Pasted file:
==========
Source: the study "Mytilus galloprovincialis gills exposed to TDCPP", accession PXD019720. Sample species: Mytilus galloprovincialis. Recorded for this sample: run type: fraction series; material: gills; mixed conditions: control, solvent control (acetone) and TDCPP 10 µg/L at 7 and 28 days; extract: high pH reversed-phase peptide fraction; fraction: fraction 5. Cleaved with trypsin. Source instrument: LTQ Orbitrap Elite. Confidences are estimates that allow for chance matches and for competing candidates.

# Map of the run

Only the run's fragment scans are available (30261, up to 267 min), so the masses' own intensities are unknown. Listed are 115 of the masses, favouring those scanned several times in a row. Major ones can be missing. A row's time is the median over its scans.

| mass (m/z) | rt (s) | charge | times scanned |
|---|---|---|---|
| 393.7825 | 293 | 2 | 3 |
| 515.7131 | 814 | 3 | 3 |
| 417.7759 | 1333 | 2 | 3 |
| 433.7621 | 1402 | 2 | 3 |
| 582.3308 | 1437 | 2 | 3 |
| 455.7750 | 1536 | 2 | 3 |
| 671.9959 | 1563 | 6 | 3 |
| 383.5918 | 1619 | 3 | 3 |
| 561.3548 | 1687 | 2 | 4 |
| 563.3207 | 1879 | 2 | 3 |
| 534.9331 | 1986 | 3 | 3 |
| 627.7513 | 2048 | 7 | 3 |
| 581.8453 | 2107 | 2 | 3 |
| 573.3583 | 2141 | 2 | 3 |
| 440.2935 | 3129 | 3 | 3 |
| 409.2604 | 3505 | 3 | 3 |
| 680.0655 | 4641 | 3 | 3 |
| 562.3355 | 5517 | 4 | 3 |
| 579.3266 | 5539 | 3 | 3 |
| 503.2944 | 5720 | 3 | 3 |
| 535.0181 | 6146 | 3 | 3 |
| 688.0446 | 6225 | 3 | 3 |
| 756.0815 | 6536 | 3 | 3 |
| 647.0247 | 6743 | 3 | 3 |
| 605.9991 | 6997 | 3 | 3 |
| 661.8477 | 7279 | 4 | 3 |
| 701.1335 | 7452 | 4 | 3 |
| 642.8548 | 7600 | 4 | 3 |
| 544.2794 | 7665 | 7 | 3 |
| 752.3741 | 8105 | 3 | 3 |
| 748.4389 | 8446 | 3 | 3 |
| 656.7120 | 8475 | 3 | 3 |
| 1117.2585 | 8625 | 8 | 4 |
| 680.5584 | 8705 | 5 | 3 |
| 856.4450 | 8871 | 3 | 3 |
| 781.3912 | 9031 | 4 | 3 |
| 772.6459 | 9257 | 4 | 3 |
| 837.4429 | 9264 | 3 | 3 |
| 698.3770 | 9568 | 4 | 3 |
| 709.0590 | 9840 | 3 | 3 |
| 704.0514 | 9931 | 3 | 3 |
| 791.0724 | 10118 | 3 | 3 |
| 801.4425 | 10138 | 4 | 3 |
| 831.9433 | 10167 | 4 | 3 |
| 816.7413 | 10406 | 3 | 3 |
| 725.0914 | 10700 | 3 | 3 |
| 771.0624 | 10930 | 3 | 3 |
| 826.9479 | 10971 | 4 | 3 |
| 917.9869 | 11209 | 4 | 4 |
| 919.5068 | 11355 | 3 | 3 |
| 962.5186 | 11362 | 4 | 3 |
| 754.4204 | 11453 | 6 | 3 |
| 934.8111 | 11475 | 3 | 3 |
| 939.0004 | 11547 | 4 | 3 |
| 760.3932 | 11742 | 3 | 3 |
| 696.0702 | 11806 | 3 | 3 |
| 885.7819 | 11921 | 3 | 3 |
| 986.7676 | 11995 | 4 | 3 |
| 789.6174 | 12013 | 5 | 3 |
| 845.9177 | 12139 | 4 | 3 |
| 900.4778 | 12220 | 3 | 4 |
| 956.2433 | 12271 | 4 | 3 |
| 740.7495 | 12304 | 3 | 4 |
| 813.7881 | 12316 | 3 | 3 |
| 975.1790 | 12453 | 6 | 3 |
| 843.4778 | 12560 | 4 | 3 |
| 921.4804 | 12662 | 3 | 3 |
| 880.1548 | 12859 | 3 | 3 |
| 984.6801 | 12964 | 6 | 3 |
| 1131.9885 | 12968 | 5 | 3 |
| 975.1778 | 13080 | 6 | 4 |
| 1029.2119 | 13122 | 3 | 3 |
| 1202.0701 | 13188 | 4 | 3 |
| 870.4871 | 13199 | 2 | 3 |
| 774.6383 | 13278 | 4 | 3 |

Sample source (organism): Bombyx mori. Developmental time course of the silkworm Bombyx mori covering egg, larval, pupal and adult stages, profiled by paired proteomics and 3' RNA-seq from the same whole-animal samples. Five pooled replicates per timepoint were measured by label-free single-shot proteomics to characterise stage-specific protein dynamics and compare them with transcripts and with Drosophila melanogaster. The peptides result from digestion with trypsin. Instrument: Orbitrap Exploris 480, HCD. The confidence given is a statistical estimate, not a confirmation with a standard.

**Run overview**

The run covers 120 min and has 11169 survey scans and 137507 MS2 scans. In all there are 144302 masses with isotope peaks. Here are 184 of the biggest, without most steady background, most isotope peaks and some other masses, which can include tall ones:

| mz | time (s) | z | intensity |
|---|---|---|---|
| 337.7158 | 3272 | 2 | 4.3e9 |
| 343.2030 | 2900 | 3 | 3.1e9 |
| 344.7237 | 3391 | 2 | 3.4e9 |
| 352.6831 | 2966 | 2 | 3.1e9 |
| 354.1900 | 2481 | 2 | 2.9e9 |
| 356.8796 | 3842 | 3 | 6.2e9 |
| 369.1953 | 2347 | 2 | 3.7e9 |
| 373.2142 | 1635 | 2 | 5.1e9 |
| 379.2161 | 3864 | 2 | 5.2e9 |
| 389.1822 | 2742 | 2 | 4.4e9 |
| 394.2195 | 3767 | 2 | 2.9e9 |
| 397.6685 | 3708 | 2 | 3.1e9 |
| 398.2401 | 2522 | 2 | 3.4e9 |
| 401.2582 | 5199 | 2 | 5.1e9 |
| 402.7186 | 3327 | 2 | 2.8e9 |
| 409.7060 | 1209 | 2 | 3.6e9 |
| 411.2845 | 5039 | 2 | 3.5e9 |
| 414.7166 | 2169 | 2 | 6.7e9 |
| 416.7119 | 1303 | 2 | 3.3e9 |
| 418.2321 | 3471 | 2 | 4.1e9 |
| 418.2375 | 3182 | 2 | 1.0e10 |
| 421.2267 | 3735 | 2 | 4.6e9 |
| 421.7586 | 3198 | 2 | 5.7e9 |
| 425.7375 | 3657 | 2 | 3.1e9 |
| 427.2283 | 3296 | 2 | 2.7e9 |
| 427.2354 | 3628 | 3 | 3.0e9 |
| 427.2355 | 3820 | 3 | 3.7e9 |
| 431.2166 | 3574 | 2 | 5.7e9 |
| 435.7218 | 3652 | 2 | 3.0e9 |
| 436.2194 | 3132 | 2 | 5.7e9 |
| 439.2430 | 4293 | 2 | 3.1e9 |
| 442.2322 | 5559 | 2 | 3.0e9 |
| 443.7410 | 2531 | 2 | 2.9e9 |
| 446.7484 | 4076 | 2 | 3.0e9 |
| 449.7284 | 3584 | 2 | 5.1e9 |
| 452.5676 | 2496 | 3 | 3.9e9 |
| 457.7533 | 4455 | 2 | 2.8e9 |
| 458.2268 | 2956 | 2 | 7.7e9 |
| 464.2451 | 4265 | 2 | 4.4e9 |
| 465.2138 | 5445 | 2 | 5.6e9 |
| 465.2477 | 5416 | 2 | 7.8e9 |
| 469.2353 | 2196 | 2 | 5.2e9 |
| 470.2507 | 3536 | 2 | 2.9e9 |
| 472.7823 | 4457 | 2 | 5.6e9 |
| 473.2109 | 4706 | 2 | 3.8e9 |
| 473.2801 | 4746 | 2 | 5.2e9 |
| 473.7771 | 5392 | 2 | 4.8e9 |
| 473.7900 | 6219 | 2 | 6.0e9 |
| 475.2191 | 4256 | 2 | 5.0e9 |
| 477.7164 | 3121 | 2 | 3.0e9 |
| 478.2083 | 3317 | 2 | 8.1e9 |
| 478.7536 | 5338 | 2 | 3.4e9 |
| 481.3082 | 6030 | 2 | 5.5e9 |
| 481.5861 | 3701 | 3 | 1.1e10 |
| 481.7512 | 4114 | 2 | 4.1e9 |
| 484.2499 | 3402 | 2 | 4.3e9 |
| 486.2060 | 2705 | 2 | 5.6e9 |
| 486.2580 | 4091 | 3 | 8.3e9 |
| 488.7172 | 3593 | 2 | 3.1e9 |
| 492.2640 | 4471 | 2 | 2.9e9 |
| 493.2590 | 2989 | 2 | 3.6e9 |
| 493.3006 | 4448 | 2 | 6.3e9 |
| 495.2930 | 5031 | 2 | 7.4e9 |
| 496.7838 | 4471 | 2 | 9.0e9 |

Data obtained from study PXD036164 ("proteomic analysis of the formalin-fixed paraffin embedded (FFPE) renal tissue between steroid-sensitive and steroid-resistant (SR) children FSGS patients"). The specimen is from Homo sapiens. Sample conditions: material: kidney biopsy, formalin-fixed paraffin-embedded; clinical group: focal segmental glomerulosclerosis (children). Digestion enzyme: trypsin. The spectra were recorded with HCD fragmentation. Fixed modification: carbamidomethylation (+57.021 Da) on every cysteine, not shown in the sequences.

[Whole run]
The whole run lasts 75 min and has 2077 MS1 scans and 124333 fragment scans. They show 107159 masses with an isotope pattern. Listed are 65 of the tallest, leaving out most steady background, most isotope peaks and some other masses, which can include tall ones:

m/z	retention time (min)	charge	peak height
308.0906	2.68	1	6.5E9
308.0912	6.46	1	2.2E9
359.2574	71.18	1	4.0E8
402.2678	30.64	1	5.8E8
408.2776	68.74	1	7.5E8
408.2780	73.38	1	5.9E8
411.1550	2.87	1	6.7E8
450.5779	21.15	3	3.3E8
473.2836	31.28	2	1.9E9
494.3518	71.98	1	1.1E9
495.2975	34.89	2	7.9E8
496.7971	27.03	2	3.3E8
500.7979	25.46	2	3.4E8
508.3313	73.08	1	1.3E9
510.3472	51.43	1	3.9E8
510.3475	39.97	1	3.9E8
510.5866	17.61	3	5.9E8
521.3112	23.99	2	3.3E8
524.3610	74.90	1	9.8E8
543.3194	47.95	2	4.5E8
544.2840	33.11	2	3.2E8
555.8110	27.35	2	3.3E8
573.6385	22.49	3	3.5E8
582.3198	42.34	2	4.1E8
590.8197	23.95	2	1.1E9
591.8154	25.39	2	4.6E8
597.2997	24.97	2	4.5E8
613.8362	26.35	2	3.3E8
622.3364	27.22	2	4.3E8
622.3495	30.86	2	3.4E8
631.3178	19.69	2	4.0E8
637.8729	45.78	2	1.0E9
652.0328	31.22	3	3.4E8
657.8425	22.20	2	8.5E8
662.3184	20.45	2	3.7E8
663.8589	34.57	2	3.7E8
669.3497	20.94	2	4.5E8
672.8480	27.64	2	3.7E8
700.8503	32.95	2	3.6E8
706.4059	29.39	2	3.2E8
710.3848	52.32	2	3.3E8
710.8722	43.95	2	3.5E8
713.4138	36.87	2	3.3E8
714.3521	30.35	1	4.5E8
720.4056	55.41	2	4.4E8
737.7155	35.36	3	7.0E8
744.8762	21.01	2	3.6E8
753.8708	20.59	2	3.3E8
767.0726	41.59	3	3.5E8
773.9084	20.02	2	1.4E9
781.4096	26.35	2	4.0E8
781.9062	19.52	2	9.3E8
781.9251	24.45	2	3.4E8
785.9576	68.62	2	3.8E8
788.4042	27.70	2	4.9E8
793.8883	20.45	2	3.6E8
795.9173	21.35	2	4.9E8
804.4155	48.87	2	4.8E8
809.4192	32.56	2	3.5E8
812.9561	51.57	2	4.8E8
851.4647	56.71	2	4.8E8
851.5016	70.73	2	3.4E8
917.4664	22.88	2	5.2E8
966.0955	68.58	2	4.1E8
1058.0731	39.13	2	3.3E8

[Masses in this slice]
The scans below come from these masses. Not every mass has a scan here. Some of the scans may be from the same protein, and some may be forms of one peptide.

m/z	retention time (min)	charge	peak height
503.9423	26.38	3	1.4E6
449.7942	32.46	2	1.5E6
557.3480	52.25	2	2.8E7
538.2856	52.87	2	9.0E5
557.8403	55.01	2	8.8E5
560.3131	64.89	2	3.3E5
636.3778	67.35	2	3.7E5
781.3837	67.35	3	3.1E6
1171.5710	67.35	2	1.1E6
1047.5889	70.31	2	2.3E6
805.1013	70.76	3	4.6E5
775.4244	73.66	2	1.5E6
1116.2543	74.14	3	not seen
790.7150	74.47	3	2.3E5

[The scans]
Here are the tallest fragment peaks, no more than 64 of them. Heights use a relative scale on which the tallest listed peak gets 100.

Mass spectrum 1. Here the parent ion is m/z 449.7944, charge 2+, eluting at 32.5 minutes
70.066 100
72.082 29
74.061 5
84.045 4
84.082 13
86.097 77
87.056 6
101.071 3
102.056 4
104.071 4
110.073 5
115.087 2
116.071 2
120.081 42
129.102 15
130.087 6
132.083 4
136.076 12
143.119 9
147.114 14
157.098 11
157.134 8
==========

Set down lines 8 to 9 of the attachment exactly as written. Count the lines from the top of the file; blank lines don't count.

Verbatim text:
| 417.7759 | 1333 | 2 | 3 |
| 433.7621 | 1402 | 2 | 3 |